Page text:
Sunday, May 30, 2004

The cutting room floor

Nicholas Berg sure got around. Now it turns out he was filmed as part of an interview for Michael Moore's Fahrenheit 9/11, but this footage didn't appear in the final movie (he was - forgive me - left on the cutting room floor). How was it that this supposedly unknown freelance radio-tower technician/adventurer found himself being interviewed for a possible part in an important film by the most famous documentary maker in the world? Or, as William Brunch asks:

"So, how would a completely unknown young wannabe contractor like Berg come to the attention of Moore, whose anti-President Bush screed 'Dude, Where's My Country?' was the best-selling book in the nation at the time?"

Apparently Moore's people attended a conference on business possibilities in occupied Iraq looking for interviews with those prepared to take advantage of the situation (the two slightly different Associated Press stories are: 1) here or here or here, and 2) here or here). These are the kind of people that Moore likes to feature in his films as they are apt to say telling things about the real state of the world. This was the same conference where Berg met Aziz al-Taee, his eventual business partner in Iraq. Two possibilities come to mind:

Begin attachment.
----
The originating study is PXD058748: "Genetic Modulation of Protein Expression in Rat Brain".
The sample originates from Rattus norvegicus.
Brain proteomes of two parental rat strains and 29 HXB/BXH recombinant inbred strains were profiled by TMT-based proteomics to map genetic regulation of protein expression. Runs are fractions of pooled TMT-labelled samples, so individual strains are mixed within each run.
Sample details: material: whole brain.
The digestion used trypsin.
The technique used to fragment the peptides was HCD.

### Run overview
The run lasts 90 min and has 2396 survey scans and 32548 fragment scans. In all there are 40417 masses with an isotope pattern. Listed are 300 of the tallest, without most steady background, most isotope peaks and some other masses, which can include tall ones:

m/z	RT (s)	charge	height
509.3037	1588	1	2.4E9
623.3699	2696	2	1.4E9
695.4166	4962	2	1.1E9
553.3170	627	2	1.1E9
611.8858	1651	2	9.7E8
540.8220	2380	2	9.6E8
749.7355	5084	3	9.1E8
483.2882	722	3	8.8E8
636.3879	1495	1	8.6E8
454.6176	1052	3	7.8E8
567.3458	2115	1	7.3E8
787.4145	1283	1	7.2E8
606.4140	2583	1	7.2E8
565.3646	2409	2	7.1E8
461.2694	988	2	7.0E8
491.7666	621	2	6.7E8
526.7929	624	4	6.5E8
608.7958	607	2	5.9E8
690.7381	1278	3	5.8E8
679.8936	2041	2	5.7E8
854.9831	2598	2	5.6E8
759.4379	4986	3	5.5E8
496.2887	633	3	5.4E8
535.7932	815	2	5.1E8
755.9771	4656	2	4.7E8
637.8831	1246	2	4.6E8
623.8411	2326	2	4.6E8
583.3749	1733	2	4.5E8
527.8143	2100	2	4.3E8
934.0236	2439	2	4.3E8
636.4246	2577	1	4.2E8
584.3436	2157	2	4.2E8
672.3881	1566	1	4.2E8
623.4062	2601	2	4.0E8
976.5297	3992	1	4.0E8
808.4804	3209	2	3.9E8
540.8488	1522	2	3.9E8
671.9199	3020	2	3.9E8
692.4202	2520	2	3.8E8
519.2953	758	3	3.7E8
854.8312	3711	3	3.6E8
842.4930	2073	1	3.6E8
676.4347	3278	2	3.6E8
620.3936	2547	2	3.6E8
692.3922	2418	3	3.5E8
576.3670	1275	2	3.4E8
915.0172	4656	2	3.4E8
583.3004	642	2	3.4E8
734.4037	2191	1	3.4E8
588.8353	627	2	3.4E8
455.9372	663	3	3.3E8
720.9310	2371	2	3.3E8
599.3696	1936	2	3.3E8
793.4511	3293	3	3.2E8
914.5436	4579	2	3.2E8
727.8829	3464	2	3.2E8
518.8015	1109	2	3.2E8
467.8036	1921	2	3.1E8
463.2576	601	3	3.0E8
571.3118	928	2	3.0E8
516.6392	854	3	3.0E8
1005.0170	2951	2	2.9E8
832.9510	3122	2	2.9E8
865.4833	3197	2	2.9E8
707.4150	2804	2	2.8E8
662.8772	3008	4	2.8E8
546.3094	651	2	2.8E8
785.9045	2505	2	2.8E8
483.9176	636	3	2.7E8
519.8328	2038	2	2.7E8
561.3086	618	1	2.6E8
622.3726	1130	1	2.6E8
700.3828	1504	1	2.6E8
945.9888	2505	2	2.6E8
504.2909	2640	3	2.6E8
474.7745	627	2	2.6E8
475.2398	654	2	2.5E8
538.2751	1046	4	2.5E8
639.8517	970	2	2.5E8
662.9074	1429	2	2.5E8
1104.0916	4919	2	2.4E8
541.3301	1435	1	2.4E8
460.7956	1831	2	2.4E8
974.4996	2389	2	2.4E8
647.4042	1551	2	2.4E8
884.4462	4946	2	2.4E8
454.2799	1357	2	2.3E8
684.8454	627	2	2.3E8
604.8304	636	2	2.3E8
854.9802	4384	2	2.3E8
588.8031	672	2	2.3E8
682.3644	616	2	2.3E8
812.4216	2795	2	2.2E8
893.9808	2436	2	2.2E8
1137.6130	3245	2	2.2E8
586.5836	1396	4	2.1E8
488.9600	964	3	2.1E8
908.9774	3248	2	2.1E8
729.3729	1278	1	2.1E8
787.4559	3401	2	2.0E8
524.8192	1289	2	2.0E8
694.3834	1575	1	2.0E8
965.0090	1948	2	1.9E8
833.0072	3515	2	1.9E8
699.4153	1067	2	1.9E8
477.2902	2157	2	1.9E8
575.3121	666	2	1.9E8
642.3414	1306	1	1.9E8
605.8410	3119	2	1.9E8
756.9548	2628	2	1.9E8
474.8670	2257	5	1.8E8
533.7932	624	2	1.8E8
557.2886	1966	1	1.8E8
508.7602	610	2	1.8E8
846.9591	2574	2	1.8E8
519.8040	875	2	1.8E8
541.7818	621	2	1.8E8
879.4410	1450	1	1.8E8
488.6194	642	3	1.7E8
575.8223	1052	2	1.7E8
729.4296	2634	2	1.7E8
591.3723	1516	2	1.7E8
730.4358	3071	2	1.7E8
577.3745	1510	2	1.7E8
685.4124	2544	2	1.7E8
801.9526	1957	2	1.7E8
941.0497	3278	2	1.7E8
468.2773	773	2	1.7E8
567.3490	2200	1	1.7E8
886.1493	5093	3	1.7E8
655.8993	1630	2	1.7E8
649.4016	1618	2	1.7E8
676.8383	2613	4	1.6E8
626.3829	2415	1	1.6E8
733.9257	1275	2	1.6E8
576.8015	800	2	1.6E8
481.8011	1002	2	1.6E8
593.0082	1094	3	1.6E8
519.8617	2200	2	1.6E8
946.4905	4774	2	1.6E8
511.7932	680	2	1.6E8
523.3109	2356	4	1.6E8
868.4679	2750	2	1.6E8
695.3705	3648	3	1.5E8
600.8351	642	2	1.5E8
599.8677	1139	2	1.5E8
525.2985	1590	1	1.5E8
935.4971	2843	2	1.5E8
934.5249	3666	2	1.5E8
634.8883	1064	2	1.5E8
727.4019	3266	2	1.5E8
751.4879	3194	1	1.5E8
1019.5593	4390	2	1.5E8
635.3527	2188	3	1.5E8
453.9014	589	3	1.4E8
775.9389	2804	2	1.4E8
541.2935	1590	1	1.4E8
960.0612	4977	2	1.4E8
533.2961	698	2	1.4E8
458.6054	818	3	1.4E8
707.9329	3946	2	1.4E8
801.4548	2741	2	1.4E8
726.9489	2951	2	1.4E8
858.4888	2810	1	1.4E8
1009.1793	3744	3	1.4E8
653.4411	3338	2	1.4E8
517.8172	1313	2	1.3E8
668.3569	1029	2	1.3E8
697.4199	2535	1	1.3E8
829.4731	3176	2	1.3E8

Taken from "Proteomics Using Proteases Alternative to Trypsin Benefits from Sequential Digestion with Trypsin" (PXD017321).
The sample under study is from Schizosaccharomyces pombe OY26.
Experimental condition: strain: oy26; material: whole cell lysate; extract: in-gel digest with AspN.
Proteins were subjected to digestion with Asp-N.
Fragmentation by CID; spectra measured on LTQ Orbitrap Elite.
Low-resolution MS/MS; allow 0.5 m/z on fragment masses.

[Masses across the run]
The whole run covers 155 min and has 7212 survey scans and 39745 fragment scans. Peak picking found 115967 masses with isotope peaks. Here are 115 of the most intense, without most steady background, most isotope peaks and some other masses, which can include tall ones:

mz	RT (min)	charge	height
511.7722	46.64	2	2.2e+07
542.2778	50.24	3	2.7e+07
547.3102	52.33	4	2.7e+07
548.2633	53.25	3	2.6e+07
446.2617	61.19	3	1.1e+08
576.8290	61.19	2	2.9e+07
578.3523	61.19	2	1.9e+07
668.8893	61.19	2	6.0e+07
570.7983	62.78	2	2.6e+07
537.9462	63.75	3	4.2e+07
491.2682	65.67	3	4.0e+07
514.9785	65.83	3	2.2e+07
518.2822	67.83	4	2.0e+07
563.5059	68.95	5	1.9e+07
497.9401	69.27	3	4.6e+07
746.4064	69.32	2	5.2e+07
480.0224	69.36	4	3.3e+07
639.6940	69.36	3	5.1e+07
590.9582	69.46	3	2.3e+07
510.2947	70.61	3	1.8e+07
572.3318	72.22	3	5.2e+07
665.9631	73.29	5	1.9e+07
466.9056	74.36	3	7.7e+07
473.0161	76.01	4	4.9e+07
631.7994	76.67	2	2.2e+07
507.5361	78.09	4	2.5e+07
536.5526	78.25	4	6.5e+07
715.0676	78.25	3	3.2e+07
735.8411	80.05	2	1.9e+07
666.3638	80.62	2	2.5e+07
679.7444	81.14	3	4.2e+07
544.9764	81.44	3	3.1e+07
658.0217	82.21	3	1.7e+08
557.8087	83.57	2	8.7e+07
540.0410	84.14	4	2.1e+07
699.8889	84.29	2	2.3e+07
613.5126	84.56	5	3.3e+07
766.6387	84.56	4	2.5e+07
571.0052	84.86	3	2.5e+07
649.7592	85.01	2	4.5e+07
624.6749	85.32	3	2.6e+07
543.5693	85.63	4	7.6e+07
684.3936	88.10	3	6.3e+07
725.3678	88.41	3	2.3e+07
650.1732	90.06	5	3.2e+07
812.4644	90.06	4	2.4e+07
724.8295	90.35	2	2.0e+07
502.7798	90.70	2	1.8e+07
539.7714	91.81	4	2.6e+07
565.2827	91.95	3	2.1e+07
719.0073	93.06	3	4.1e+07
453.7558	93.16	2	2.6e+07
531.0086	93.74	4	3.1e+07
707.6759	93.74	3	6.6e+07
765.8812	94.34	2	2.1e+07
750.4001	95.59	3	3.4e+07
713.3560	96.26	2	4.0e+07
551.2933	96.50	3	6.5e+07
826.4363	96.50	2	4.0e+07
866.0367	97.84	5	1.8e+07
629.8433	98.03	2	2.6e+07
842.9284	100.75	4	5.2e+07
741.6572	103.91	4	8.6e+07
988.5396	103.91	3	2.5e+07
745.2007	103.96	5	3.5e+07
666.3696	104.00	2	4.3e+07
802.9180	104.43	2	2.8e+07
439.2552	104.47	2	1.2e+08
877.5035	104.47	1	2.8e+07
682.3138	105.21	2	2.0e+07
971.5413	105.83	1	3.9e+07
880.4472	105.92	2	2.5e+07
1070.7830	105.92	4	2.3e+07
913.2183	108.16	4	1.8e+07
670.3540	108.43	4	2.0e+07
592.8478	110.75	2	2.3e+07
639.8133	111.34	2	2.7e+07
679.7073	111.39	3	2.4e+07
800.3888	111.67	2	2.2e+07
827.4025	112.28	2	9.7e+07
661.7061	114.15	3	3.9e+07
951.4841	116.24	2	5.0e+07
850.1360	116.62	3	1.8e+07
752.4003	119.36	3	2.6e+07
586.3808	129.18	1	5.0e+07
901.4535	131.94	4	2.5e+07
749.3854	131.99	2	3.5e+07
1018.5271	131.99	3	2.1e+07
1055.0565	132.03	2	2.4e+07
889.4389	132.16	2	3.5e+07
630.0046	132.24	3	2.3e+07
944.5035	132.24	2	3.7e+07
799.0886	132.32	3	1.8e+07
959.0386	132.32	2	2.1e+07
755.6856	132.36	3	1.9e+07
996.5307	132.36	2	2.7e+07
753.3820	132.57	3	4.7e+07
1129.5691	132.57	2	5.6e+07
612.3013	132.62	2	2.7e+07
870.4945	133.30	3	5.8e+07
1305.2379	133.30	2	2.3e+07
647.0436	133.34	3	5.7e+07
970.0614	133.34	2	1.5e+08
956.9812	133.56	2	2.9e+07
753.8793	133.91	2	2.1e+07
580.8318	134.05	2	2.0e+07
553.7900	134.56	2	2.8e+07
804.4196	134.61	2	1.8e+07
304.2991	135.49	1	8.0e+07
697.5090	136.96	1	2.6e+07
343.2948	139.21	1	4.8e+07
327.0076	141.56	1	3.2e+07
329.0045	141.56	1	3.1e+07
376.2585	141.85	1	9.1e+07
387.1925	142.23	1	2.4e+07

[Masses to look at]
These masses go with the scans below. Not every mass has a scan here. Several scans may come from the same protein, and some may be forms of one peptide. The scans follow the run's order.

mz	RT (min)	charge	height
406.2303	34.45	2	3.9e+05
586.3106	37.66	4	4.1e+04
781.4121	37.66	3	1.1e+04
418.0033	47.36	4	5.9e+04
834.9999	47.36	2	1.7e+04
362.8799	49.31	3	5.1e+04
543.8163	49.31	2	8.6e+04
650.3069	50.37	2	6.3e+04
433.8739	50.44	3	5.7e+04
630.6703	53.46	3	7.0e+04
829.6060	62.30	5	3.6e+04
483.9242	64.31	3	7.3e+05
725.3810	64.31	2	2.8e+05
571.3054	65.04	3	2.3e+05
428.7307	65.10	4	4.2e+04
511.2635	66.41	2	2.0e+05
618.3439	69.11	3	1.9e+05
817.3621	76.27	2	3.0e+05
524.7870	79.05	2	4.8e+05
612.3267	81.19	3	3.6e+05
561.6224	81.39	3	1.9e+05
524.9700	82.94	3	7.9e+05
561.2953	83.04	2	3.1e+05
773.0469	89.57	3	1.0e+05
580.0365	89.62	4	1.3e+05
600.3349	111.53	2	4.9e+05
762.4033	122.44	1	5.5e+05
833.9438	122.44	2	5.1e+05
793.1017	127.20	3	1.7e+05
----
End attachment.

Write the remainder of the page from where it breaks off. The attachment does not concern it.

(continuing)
1. Berg was working for somebody who wanted him to watch a certain kind of person, which would include both Aziz al-Taee and Michael Moore (and Moussaoui's friend). It was widely known that Moore was working on an anti-Bush film, and not surprising that somebody would want to keep an eye on what Moore was doing. Berg's real job may have been to introduce himself to people like Moore to spy on them.

  2. Berg managed to have himself hired as a freelance investigator for Moore, saw something he shouldn't have at Abu Ghraib prison, and was detained and eventually killed because of what he saw.

Berg seemed to live quite a life of adventure with very marginal means of support. You have to wonder whether he had a secret sponsor. His propensity for 'running into' certain people is beginning to look like a pattern.